The Veterans Writing Project
Helping Veterans to Keep Marching On
The Veterans Writing Project, an ambitious, non-profit endeavor of Ron Capps to help veterans through the written word, took place at the Virginia Beach Regional Center March 29 and 30. Initially created to address the inadequacies of universities when dealing with the returning military, the project has expanded to help express war culture as a whole.
War culture references the way that military personnel must live in order to serve and protect, which includes the constant deconstruction and reconstruction of base societies, the separation of family for long periods of time, the familiarity with violence, death, destruction, stress and anxiety.
This is a very small and not often recognized culture within America, but war culture is very real part of this nation needing to be addressed. Association to any military position affects a person’s world view in a radical way, and the Veterans Writing Project aids in communicating this world view to the popular consciousness.
The Veterans Writing Project began with Capps going to Washington, D.C. to work with universities in dealing with war-touched people. As the founder and director of this project, Capps brings his engaging lectures to colleges all across America, concentrating on the more military communities.
Inspired by his 25 years of service and the difficulty to assimilate to civilian life, Capps took his passion for the literary arts, and decided that he would like to pass on his skill set and inspire confidence to write in order to help give the military community have a proper creative outlet.
Capps actively advocates for a safe environment and publishing outlet that does not judge the war culture perspective. Explaining the importance of this program, Capps said, “Charles Whittington was a former Iraq veteran that wrote a paper admitting he felt addicted to killing. Although his teacher gave him an A and encouraged him to publish his work in the college campus newspaper, the college has barred him from the campus in response to the publishing of his paper as a safety precaution.”
Capps established the Veterans Writing Project to provide veterans, their families, and their associates the skill set to proper communicate their stories, therapeutically relieve them from their experiences and reconcile their emotions. He does this by giving his workshop attendees the skill set, contacts to publish and opening the learning environment to open dialogue between him and the students thus inspiring the confidence needed to write their stories.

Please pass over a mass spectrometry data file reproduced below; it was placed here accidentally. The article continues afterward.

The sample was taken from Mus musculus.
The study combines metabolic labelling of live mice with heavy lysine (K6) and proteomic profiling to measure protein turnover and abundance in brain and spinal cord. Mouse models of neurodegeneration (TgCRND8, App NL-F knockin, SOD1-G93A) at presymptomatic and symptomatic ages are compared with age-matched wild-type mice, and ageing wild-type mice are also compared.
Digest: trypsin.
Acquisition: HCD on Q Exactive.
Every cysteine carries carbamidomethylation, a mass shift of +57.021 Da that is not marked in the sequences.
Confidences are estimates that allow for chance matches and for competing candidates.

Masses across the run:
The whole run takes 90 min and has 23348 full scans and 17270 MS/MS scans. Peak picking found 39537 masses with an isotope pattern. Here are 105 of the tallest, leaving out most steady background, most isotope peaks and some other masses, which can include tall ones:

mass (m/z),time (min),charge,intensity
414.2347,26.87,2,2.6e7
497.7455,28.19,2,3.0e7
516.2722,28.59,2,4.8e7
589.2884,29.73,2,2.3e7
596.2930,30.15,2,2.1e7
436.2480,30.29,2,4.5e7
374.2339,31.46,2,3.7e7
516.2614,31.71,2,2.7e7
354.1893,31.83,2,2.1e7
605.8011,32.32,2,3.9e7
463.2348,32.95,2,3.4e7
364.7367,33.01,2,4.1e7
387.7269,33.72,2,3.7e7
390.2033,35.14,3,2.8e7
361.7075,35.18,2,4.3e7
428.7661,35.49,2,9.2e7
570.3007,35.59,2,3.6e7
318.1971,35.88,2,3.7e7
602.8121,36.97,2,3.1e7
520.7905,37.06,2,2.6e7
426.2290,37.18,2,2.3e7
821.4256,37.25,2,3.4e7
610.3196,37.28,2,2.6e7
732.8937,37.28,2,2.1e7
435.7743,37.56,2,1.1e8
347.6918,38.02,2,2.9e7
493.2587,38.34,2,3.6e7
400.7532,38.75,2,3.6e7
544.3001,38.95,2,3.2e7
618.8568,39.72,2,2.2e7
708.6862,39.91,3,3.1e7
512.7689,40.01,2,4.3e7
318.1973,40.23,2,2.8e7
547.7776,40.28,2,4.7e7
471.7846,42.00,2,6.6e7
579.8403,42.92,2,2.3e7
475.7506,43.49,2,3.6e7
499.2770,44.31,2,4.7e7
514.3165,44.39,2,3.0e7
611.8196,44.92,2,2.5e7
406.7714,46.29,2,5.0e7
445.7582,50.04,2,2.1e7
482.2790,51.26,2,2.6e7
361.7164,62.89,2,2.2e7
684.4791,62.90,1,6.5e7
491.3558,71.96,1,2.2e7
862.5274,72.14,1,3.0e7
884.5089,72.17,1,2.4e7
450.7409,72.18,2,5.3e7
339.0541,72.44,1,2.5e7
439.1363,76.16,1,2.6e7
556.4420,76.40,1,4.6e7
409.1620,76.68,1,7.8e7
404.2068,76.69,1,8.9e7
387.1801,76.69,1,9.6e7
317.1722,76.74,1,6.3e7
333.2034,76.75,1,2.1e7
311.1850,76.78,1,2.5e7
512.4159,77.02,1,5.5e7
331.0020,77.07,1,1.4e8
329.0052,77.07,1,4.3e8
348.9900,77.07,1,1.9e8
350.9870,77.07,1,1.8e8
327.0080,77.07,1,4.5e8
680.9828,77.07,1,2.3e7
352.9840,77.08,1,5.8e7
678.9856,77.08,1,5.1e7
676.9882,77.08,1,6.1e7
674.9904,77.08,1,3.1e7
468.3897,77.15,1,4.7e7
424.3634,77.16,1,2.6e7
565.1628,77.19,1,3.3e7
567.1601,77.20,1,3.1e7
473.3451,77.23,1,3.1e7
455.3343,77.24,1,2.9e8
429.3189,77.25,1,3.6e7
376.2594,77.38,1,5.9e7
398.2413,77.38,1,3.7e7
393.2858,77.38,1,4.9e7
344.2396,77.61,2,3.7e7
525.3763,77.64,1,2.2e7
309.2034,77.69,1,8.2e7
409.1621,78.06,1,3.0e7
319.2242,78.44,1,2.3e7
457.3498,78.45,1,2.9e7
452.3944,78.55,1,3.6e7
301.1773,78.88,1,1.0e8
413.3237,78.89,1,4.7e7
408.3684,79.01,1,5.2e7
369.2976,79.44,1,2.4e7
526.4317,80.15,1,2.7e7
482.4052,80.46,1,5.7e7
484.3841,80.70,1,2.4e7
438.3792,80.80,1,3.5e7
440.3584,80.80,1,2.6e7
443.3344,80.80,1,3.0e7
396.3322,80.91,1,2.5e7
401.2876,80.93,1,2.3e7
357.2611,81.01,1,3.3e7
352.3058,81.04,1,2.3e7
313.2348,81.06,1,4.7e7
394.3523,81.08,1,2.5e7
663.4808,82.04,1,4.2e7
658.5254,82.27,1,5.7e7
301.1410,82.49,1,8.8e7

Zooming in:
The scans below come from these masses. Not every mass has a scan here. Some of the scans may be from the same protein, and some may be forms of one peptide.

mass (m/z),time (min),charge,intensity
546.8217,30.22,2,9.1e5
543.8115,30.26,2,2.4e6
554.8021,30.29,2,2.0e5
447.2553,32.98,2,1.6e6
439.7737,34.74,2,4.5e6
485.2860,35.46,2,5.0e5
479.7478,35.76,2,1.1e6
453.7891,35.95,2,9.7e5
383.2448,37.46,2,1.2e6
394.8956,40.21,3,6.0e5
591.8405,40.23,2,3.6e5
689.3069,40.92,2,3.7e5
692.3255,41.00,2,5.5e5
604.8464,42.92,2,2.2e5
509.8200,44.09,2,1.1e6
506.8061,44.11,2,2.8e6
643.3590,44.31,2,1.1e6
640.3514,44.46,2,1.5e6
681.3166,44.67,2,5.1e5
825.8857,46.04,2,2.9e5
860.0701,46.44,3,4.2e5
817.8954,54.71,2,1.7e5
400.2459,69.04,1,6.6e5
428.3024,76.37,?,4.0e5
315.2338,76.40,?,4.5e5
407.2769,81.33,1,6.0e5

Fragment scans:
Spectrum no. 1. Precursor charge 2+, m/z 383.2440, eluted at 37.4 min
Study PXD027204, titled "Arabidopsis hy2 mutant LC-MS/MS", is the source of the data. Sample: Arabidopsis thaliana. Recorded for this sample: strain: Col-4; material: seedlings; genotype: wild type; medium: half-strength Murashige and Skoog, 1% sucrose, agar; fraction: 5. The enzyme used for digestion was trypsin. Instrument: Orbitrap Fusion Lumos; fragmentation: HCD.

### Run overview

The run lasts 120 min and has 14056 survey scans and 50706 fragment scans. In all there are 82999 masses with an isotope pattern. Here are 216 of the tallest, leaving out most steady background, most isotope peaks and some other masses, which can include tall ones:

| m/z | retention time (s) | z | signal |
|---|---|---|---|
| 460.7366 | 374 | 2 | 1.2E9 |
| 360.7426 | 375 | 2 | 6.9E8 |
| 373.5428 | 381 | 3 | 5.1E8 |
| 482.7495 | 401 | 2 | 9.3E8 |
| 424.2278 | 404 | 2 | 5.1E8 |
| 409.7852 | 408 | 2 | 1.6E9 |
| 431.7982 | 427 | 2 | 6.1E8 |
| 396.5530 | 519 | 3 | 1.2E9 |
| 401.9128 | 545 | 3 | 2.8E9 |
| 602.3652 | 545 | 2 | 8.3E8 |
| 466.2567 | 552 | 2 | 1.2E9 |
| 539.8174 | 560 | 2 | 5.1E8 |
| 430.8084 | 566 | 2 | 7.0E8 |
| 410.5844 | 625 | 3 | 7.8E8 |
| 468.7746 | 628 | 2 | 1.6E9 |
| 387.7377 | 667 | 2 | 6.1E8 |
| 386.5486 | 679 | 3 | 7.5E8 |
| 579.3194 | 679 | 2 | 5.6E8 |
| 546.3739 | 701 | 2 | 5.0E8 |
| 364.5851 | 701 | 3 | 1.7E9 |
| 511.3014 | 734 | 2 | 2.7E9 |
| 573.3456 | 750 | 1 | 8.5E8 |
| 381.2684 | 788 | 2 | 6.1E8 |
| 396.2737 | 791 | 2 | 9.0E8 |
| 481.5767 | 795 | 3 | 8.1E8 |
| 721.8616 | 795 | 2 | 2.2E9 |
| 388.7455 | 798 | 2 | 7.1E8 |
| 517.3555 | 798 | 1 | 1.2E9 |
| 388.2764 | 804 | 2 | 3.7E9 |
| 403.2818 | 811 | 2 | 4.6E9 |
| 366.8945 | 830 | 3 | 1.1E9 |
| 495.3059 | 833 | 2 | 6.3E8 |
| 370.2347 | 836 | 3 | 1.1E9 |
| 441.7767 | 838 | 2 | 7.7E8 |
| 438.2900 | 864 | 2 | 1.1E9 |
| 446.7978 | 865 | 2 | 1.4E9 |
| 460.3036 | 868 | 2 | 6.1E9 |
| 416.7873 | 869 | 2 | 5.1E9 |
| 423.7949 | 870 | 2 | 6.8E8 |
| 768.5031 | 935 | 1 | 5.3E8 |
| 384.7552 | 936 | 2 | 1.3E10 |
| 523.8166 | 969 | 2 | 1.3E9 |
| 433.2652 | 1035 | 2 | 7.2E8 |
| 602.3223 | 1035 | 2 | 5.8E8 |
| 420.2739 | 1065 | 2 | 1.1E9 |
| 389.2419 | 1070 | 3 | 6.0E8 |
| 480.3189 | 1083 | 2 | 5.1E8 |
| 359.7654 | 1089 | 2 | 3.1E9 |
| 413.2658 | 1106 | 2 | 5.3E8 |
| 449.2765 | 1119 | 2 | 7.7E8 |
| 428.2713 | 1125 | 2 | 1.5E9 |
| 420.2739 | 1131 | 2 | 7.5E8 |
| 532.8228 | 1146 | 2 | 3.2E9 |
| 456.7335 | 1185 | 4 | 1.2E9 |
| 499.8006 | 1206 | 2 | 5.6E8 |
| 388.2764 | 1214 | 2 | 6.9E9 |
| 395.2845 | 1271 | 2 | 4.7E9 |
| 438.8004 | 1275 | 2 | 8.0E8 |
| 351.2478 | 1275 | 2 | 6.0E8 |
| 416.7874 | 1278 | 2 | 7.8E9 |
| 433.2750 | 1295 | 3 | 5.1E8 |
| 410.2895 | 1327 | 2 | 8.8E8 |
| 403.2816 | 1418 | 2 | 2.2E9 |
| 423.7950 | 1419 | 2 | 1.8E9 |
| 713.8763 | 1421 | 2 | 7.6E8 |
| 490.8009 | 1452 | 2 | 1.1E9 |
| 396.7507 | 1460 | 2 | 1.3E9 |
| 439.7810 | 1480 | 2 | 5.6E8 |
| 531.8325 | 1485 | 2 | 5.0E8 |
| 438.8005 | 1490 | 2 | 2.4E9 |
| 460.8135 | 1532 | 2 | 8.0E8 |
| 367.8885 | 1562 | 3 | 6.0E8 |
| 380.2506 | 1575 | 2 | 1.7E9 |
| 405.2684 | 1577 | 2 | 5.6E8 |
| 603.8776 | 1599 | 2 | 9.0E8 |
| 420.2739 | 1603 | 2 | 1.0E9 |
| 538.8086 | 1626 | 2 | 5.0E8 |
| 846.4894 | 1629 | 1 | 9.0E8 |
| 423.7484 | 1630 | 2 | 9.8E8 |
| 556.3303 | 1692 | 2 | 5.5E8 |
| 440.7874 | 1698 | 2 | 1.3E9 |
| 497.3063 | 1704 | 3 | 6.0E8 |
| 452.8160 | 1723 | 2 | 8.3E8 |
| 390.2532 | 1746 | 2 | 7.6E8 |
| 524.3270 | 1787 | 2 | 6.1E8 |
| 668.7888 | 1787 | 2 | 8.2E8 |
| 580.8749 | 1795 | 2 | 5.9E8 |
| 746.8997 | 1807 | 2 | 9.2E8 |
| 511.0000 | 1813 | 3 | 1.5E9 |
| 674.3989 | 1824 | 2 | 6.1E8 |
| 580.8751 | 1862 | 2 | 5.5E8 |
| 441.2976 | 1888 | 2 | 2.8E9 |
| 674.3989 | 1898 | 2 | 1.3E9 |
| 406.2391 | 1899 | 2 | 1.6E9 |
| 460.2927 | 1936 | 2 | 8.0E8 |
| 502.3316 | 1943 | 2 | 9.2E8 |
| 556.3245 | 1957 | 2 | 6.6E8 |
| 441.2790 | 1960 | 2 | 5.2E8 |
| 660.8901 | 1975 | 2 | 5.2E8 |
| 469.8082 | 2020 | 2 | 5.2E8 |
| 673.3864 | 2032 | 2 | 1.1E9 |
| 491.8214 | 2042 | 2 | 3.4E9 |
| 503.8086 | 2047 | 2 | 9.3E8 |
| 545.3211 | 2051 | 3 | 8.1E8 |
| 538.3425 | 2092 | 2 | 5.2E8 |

Within the workshop, Capps tries to maintain an atmosphere of equality, without judgment, by lecturing as if he is giving a one-on-one lesson. Walking into the audience and establishing eye contact with each person individually, Capps dissolves barriers and reaches his listeners.
Writing is a passion for Capps and he states that his project is his purpose. Some may consider this project an original and necessary step to address how much these veterans are worth to the American society.
Emphasizing the importance of the project, Capps said,“The value of the project is providing a place, a safe place for these veterans to tell their stories, they there are not shut down by our society and giving them a platform for a wider audience.”
As for safe publishing environment, Capps provides contacts to O-Dark-Thirty, a literary journal created for the Veterans Writing Project. O-Dark-Thirty publishes quarterly the stories (fictional or non-fictional) and poetry with little to no editing.
ODU’s Jose Roman supports this endeavor by help facilitate the project at the Virginia Beach Regional Center. He believes this project is very relevant as it address approximately a quarter of the student population in the Hampton Roads Area.
“With less than 1% of the US population at war, how does the public come to any understanding of what is happening? These veterans must tell their story for us to get a proper understanding of the importance and impact of the war culture, so that we as a nation can come to a more accurate knowledge and a deeper appreciation for these heroes,” Roman said.
Losing 90 World War II veterans daily, Capps and Roman believe that the U.S. should work to preserve their stories and archive their legacies. The Veterans Writing Project works toward this goal on a broader scale as well as addressing the therapeutic and communicational needs, and thus informing and shaping a more culturally aware nation.
By Kimberly Joy Ward